Posted on Apr 06, 2018 in Private Client by Chris Gardiner
The beginning of the new tax year on 6th April 2018 also marks an increase in the Residence Nil Rate Band which originally came into force in April 2017. The increase in this Inheritance Tax Allowance is the first of three increases at the start of each tax year, with the last in April 2020.
Here are the most important things you need to know about this Inheritance Tax allowance;
How much is the new increased allowance?
The allowance was introduced (with effect from 6 April 2017) at a rate of £100,000. This increased on 6th April 2018 by £25,000 to £125,000. It will continue to rise by £25,000 every April until it reaches £175,000 in 2020. It will then only rise in line with inflation and this will be measured by the Consumer Price Index.
In a similar way to the ordinary Nil Rate Band operates (currently £325,000), if your estate passes to your spouse on first death, when your spouse dies they will have their own residential nil rate band and will be entitled to use your transferable residential nil rate band as well.
How can you qualify for the relief?
You can only qualify for the relief if your property is passing to “direct descendants” on death. Direct descendants are set out in the legislation as children, grandchildren, step- children, adopted children or fostered children. Your property must be passing to one of these groups on death, or on second death if you are a married couple. Nieces and nephews do not qualify.
What are the main restrictions?
1. The most notable is that the relief is only available on estates under £2 million. Once an estate is over this amount, the relief tapers by £1 for every £2 and this means by 2020, if your estate is worth over £2,350,000, it will not qualify for any relief (and there will be no transferable nil rate band relief to pass to a surviving spouse/civil partner).
2. The level of allowance available to you is directly linked to the value of your property. If your property is only worth £100,000 on death, the relief will be capped at £100,000. Any house worth over £350,000 after 2020, will still only get £350,000 of allowance.
3. Property that passes into a Discretionary Trust on death for the benefit of direct descendants will not qualify. This is because the property has to be becoming part of the direct descendant’s estate. However, this does mean that property which is being held in Liferent Trusts for the ultimate benefit of direct descendants will still qualify for the relief.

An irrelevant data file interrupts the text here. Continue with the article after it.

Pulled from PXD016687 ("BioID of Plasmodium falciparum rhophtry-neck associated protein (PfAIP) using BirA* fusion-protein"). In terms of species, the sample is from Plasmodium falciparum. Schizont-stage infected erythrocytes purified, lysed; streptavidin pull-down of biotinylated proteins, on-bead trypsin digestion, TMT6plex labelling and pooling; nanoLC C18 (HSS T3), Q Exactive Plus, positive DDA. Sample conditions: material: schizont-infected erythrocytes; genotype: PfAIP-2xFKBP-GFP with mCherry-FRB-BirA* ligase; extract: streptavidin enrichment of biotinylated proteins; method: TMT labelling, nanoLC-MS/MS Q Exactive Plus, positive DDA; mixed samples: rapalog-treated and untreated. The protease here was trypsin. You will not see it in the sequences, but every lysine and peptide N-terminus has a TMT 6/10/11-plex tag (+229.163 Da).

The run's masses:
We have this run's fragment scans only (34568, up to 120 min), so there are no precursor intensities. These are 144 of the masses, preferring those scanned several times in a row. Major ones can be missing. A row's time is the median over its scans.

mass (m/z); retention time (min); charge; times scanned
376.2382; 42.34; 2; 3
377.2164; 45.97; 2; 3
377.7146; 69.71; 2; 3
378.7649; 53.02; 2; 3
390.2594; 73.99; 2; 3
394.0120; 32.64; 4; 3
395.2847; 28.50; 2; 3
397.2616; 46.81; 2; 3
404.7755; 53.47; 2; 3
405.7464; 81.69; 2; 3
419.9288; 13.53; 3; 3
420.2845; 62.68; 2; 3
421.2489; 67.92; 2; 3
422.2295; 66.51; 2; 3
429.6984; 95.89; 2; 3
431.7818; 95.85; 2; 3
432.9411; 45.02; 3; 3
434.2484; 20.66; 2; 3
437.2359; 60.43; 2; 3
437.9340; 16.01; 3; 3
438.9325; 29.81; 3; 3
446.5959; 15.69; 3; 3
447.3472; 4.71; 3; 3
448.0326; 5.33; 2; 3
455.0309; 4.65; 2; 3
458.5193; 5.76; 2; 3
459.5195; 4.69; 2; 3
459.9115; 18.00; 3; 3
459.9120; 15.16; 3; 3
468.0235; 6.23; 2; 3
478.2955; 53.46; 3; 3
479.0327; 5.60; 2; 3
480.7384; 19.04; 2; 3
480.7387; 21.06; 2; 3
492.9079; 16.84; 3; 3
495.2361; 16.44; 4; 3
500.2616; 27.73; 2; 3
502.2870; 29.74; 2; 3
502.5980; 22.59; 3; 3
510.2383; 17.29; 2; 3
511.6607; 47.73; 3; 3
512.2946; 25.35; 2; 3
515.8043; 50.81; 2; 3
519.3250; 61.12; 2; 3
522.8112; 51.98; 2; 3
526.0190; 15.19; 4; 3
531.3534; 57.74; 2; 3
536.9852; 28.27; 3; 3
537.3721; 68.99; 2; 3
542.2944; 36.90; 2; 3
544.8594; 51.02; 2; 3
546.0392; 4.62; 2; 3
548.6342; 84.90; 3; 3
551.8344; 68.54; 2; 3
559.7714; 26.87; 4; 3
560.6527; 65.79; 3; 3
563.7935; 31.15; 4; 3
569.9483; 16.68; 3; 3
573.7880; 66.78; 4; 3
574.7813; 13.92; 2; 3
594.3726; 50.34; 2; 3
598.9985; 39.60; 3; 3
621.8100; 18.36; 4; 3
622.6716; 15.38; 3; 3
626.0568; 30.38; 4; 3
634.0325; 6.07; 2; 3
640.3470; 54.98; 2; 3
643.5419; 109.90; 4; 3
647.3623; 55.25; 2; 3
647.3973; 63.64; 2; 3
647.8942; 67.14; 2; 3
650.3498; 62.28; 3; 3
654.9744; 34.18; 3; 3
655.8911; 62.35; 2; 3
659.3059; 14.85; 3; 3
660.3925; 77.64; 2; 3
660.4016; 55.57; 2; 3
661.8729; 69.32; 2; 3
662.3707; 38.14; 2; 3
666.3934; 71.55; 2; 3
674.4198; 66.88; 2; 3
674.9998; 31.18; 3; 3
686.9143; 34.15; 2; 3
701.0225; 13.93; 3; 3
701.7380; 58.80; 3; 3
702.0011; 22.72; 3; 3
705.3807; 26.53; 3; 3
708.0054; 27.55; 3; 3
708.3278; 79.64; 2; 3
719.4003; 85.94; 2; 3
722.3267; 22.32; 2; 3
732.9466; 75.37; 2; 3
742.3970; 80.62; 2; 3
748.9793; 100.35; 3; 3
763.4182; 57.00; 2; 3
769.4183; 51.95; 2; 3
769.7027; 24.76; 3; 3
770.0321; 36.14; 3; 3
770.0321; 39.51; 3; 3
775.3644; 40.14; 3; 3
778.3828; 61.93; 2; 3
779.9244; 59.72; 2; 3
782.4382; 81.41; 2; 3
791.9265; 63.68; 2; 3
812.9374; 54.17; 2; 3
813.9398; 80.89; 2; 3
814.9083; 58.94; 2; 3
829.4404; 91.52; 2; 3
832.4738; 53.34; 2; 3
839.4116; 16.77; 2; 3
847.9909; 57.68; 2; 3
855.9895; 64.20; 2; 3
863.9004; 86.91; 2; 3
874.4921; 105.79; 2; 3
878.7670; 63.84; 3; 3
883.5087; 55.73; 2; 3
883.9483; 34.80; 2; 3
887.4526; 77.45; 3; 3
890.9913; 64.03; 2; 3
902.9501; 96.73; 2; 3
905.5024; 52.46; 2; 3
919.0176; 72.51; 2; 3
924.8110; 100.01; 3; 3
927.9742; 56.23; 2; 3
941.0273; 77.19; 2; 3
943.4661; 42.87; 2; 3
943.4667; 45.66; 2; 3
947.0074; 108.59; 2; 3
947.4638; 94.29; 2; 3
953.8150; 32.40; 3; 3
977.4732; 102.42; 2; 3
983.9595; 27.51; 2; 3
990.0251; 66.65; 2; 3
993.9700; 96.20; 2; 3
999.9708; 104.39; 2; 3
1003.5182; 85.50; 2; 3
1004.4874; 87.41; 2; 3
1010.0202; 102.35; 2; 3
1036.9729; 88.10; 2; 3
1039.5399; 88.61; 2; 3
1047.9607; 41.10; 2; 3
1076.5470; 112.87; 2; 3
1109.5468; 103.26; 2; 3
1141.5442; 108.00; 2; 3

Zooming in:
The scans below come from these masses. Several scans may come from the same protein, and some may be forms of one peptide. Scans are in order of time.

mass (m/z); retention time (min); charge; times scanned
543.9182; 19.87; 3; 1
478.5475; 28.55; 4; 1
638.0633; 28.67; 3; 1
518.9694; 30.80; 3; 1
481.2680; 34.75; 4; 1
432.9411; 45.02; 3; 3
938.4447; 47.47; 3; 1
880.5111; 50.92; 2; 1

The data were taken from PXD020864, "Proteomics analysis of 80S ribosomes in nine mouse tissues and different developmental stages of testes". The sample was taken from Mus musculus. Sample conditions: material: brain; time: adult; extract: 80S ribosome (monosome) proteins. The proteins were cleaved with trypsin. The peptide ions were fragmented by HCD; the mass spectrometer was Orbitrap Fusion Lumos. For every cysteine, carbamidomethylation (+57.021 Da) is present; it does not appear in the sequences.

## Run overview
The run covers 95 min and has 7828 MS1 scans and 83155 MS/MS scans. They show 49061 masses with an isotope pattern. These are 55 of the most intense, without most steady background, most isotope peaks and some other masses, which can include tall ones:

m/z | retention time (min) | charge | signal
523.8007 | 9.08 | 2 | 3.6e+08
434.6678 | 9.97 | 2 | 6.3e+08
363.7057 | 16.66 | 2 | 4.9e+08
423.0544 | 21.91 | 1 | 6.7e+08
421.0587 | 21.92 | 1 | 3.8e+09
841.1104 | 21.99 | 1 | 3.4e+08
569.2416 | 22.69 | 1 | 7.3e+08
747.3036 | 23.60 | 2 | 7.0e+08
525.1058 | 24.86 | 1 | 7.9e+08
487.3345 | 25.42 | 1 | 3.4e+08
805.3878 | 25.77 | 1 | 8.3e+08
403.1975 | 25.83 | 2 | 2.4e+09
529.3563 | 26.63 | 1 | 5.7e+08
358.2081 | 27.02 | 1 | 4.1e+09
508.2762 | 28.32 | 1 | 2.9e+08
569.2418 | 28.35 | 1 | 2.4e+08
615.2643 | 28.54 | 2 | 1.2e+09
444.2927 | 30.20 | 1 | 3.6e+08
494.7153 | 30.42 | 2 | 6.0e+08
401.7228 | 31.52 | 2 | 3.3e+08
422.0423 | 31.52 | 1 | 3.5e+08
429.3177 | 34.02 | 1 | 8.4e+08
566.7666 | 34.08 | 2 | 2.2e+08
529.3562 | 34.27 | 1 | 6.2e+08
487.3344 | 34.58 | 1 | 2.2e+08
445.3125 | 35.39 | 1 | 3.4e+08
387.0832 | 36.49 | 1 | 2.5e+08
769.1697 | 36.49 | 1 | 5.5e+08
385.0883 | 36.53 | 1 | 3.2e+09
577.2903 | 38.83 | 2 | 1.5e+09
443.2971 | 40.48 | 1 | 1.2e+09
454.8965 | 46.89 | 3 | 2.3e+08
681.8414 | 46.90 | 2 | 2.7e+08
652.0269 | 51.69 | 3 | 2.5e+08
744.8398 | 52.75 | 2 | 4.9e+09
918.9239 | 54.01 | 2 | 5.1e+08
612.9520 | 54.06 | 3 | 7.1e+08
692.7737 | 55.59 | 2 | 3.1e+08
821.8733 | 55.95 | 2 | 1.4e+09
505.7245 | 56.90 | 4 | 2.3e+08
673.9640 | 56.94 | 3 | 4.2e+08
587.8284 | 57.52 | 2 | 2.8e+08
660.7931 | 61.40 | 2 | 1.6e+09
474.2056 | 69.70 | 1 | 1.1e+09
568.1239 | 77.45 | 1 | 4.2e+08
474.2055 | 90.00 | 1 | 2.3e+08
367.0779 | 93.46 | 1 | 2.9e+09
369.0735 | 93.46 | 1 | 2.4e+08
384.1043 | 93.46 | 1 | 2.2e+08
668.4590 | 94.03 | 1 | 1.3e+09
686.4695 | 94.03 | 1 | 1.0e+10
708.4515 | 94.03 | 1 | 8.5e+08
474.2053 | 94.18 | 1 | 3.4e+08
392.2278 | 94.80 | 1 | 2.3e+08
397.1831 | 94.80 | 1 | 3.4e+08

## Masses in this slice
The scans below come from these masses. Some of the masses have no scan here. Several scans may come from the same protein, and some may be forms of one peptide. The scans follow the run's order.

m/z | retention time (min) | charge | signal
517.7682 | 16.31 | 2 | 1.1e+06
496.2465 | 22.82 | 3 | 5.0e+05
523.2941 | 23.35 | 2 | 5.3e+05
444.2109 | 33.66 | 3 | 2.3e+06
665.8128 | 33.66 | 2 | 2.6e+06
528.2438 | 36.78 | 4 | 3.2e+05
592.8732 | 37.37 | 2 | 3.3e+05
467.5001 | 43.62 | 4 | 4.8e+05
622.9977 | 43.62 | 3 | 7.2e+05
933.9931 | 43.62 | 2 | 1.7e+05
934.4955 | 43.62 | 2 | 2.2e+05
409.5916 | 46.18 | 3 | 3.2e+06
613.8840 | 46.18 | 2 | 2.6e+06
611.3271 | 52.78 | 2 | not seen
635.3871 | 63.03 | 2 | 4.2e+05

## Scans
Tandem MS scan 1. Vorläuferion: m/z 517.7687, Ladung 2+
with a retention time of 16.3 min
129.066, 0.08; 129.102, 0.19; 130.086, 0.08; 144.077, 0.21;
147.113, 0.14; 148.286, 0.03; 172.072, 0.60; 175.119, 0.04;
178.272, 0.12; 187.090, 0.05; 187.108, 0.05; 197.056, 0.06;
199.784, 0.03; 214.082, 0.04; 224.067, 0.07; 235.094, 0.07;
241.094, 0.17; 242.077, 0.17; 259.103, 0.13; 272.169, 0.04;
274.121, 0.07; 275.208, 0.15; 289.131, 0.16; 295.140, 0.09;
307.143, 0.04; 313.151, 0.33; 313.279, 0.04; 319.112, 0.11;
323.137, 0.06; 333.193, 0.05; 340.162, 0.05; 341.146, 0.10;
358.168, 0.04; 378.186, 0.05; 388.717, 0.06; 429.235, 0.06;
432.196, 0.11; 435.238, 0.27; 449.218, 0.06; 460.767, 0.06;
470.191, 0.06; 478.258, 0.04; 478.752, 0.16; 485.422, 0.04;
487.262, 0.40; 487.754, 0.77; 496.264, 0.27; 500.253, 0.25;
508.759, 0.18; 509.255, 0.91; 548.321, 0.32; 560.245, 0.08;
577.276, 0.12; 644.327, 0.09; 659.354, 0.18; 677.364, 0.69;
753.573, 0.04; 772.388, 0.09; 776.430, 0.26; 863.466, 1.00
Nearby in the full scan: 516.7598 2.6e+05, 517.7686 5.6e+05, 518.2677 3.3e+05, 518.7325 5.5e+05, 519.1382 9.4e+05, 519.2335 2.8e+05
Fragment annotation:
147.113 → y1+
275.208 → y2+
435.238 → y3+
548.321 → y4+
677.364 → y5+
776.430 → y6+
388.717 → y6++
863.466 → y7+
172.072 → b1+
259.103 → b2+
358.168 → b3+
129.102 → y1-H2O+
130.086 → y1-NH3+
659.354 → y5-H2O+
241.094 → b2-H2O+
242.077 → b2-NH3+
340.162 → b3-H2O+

Do you miss out if you downsize or sell your house and move into residential care?
As long as this was done after 8 July 2015 then the answer is no. If you downsize your property the relief will still be available on the value of your previous property as long as the new property and/or the remaining funds are passing to direct descendants. Good record keeping is essential in these circumstances and it may be sensible to ring fence the capital which was not reinvested in the new property so that it is easily identifiable to HMRC on your death.
Can I use the RNRB on more than one property?
No. If you own more than one property, you do not get a separate relief for each property and you cannot carry over any unused relief to use as relief on a second property. Only one residential property will qualify and the executors of your Will must nominate which property it will be applied to. You must have lived in the property for a period before your death, although you need not have lived their permanently. In some circumstances, a holiday home could therefore be the nominated property if it is worth more than the family home.
What issues should I be thinking about now?
Firstly, you should review your Will. Many Wills make use of Discretionary Trusts and although these types of Trust provide many benefits, they may prevent you from qualifying for up to £350,000 of tax free allowance after 2020.
If your estate is just over £2 million, you may want to speak to a professional advisor about how you can reduce your estate to below this figure to ensure that you qualify for this allowance on death.
As with all tax planning, keep your Will under review and keep good records. If you plan to downsize, make sure that any funds that are not reinvested in your new property are identifiable as funds still passing to direct descendants on death.
Nil Rate Bands often appear to be straightforward as a concept, but can give rise to complex issues. This article offers an oversight to this new tax relief and how it operates generally. If you need more information or specific advice, please contact Chris Gardiner in our Private Client Department.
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